The Pin-Up Revolutionary
“In Mexico we have a very peculiar relationship with violence,” says Fabián Cháirez, ensconced in a dining room chair in his apartment in Mexico City’s Centro Histórico. It is the same place he was sitting when he learned of the brutal event that would make him the most controversial Mexican artist of the twenty-first century. Three months since the death threats engendered by the scandal over his painting La Revolución, he can speak calmly about what happened.
“There’s a comparison that I made once when I was on a two-month trip to Europe,” Cháirez reflects. “I saw that if people were talking on their phone and someone came up behind them, they wouldn’t even turn around to look at who it was. They don’t have that reflex of ‘Who is following me?’ Here, if you come up behind a person, we have certain reactions, instincts. It’s not for nothing — the violence in Mexico is horrible. So of course, if someone protests you, challenges your ideals, there’s going to be an immediate reaction.”
I wanted to write about Cháirez’s work and the rabid national polemic it riled to convey to my fellow Bay Area residents how lucky we are when it comes to the acceptance of dissident art — but also what that relative comfort has done to our capacity for protest. I wanted to tell you about the community who showed up to support Cháirez and La Revolución: in areas where people live close to the edge, tangible dissent can be a fact of life.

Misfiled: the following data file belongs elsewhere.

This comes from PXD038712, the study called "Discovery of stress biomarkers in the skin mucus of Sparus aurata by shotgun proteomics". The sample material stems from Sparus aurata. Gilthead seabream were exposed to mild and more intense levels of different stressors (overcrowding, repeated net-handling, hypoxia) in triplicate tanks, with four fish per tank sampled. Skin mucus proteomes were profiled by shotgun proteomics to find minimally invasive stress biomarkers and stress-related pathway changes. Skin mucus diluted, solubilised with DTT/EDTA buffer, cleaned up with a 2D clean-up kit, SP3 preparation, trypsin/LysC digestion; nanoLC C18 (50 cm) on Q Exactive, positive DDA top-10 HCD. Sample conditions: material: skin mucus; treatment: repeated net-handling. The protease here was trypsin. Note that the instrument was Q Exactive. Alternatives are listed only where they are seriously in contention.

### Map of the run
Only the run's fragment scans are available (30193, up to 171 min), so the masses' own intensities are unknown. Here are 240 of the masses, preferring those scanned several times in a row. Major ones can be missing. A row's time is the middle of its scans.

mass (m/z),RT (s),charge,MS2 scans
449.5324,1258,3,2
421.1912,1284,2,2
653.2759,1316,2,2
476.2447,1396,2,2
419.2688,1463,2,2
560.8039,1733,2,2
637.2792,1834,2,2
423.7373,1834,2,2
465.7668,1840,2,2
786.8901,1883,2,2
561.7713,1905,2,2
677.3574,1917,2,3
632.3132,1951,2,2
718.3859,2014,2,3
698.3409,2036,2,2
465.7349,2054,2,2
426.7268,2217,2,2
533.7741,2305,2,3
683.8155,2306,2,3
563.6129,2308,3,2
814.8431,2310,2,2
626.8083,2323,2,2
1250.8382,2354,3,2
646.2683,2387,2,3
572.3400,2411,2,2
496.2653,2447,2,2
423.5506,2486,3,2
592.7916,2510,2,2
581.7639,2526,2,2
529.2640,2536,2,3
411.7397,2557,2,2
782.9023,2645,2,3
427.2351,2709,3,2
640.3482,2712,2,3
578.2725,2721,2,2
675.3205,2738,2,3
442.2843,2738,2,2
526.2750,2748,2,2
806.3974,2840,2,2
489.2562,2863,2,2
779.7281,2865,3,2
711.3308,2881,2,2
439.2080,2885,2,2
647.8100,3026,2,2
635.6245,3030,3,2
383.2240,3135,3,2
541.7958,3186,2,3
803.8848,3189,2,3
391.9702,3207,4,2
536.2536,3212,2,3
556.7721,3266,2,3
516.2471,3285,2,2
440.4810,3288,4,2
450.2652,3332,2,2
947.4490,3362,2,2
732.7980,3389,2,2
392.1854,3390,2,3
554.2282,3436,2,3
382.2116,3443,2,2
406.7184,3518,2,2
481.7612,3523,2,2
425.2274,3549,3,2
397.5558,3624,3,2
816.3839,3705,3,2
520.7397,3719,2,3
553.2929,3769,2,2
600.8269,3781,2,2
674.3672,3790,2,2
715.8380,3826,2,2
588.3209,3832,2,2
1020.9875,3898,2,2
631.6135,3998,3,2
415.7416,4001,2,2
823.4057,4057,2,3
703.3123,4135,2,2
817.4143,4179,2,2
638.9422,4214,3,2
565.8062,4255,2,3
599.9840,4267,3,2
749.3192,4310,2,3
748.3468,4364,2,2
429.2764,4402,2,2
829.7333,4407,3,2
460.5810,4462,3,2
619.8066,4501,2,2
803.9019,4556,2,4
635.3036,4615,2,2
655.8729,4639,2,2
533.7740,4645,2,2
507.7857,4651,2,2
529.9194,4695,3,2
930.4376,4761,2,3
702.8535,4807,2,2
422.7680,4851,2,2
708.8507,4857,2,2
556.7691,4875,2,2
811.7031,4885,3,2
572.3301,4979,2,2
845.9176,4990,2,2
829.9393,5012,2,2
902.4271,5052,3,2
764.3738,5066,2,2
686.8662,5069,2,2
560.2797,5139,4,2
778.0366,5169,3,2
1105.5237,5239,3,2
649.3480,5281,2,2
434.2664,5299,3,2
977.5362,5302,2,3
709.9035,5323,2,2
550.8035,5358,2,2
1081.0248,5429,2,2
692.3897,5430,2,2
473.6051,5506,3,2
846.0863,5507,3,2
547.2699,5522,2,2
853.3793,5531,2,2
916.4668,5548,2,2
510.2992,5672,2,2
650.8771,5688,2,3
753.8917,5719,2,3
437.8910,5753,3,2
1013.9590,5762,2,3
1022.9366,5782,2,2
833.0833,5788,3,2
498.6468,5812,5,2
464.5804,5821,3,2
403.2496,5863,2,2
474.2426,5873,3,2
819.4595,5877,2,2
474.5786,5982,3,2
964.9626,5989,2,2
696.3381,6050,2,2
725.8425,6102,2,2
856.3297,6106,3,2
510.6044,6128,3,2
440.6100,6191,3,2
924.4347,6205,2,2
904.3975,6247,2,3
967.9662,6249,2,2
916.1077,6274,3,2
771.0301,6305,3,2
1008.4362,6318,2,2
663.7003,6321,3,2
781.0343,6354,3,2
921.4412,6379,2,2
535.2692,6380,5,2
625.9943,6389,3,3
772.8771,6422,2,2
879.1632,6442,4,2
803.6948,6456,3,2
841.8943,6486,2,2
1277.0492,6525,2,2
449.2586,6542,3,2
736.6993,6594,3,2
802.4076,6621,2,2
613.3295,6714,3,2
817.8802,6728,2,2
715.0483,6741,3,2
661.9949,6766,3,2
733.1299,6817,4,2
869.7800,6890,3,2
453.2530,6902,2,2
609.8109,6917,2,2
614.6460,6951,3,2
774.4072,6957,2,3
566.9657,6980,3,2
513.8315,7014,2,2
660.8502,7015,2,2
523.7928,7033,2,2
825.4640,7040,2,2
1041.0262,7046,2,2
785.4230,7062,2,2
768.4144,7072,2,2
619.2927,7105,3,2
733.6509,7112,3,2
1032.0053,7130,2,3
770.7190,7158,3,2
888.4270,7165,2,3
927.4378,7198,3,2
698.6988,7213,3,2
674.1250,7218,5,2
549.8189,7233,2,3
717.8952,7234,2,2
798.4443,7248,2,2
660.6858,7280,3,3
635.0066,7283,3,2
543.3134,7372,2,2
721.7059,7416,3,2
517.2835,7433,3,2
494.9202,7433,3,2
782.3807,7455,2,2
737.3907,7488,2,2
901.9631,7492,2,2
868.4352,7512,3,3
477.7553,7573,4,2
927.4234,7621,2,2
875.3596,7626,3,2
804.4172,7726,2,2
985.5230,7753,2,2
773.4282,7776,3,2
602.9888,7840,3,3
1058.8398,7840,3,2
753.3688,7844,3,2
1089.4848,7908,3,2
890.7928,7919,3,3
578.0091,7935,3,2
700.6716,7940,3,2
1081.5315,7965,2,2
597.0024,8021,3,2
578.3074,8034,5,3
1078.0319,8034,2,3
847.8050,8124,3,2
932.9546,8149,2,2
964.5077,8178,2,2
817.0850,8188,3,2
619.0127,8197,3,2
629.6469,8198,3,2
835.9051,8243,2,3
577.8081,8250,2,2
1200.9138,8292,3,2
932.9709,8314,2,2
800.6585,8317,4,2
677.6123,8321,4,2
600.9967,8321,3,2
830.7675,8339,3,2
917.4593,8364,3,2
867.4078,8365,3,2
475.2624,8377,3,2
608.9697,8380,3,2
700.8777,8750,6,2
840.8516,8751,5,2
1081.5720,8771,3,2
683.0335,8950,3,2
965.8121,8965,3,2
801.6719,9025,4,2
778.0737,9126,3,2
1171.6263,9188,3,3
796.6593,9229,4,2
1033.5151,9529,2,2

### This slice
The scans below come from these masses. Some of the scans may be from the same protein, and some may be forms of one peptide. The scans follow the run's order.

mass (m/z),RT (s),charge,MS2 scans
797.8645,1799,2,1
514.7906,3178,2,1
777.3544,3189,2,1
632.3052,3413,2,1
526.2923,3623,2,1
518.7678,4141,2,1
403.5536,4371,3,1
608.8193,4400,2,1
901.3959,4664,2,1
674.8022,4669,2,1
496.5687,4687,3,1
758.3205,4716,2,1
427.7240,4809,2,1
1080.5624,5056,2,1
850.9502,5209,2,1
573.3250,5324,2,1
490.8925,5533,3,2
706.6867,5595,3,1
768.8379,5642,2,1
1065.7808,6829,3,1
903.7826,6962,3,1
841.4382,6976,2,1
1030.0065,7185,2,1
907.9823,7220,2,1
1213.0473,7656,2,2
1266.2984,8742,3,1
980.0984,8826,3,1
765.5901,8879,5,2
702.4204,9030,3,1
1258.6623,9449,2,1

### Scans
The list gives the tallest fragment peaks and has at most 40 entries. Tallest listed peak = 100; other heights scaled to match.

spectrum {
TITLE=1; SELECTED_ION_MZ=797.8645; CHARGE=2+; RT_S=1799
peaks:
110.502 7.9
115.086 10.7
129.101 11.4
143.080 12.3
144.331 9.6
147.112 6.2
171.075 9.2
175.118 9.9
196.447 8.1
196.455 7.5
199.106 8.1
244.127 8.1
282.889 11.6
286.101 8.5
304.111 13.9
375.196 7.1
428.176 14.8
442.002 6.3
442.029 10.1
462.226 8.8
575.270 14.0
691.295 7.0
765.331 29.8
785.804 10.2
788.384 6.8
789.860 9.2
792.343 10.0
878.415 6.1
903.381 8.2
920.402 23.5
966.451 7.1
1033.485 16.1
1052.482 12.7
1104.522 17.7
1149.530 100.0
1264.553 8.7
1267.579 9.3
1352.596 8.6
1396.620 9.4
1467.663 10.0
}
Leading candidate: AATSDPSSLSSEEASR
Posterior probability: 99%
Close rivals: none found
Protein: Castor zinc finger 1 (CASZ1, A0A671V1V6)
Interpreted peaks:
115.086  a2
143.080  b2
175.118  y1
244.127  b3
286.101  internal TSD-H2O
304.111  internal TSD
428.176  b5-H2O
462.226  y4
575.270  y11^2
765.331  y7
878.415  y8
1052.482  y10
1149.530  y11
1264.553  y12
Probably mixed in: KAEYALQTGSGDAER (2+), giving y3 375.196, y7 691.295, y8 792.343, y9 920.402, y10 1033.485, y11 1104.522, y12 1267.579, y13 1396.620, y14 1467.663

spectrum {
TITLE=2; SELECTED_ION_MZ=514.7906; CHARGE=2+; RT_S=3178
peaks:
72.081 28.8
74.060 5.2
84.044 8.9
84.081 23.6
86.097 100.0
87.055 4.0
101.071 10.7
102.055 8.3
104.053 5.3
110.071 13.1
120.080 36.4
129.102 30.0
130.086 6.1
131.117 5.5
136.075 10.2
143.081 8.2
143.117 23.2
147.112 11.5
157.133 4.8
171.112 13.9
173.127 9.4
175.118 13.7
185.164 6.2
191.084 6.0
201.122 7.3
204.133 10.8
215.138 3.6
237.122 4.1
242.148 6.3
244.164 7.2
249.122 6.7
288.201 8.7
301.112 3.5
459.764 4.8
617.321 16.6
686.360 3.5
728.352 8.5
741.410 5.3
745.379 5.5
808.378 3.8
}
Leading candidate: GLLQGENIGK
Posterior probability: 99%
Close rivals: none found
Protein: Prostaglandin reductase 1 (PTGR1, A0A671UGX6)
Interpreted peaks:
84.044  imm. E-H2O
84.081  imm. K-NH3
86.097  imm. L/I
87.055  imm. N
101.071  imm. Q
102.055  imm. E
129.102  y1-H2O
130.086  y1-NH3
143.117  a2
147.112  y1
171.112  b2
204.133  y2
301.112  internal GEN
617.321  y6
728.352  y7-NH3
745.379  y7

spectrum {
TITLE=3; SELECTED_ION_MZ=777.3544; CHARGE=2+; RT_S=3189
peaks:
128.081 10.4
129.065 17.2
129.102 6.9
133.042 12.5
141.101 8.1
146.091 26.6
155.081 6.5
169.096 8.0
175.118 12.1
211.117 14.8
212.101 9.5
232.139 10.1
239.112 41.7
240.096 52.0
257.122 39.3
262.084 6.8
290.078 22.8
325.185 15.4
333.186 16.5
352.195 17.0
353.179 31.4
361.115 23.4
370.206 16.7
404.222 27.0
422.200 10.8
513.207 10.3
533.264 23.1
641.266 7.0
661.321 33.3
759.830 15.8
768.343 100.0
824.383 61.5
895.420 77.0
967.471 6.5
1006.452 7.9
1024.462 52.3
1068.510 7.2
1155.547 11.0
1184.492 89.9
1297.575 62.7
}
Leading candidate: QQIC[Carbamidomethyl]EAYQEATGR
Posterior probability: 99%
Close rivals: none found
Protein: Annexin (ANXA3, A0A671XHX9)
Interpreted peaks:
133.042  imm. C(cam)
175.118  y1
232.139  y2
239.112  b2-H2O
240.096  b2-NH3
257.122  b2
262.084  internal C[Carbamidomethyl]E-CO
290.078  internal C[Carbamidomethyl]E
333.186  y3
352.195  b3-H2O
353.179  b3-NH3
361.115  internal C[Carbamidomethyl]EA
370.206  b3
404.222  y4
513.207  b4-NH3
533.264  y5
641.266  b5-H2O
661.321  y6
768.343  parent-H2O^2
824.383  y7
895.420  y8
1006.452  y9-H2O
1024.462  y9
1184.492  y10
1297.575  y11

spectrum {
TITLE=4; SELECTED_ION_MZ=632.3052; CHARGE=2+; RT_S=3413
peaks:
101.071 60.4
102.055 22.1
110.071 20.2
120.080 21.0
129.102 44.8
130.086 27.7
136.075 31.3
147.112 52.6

Then, just after our interview, COVID-19 flexed its viral muscles and shook us to the core. I know that the concept of our own privilege may not seem compelling to US residents whose entire industries teeter on the brink of disappearance and whose at-risk loved ones fear contagion during essential trips to the grocery store. But this pandemic has shown that it can both create change and reinforce standards. Into the latter category falls the troubled, tragically unequal relationship between the United States and Mexico. As of now, COVID-19 border restrictions put in place by the US have worsened the situation for refugees in Mexico considerably. Numerous cruise ships that began their journey in the United States have unloaded their potentially infected passengers in Puerta Vallarta and Cabos San Lucas after being barred entry into their home harbors. No, Madonna; COVID-19 will never be “the great equalizer.” But that is not to say that this situation does not include opportunities for solidarity.
Cháirez did not set out to become a protest artist. Rather, the Chiapas-born painter was spurred to create so that he could see people like himself represented within the collective imagination. His softly lit portraits reimagine a world in which effeminate queers are heroes, religious leaders, baroque beauties; they are bathed in roses and enthroned in towering maguey plants, accessories that refract the natural luminescence of real-life models. Cháirez often cites among his influences Julio Galán, the queer Mexican painter whose neo-expressionism in turn echoes Frida Kahlo’s introspective flights of fancy, and his portraiture use national icons to the same effect, a post-neo-Mexicanismo that hews close to the country’s rich visual heritage even as it breaks from its traditional heterocentrism and obstinate gender norms. Well before the scandal surrounding La Revolución, Cháirez had become a force in the queer-ification of Mexican popular culture, painting large scale versions of his portraits — among them amorous lucha libre fighters and ecstatic lesbian nuns — on the walls of many of CDMX’s favorite queer watering holes, including Blow Bar, Marrakech, and the Catholic kitsch palace that is La Purísima.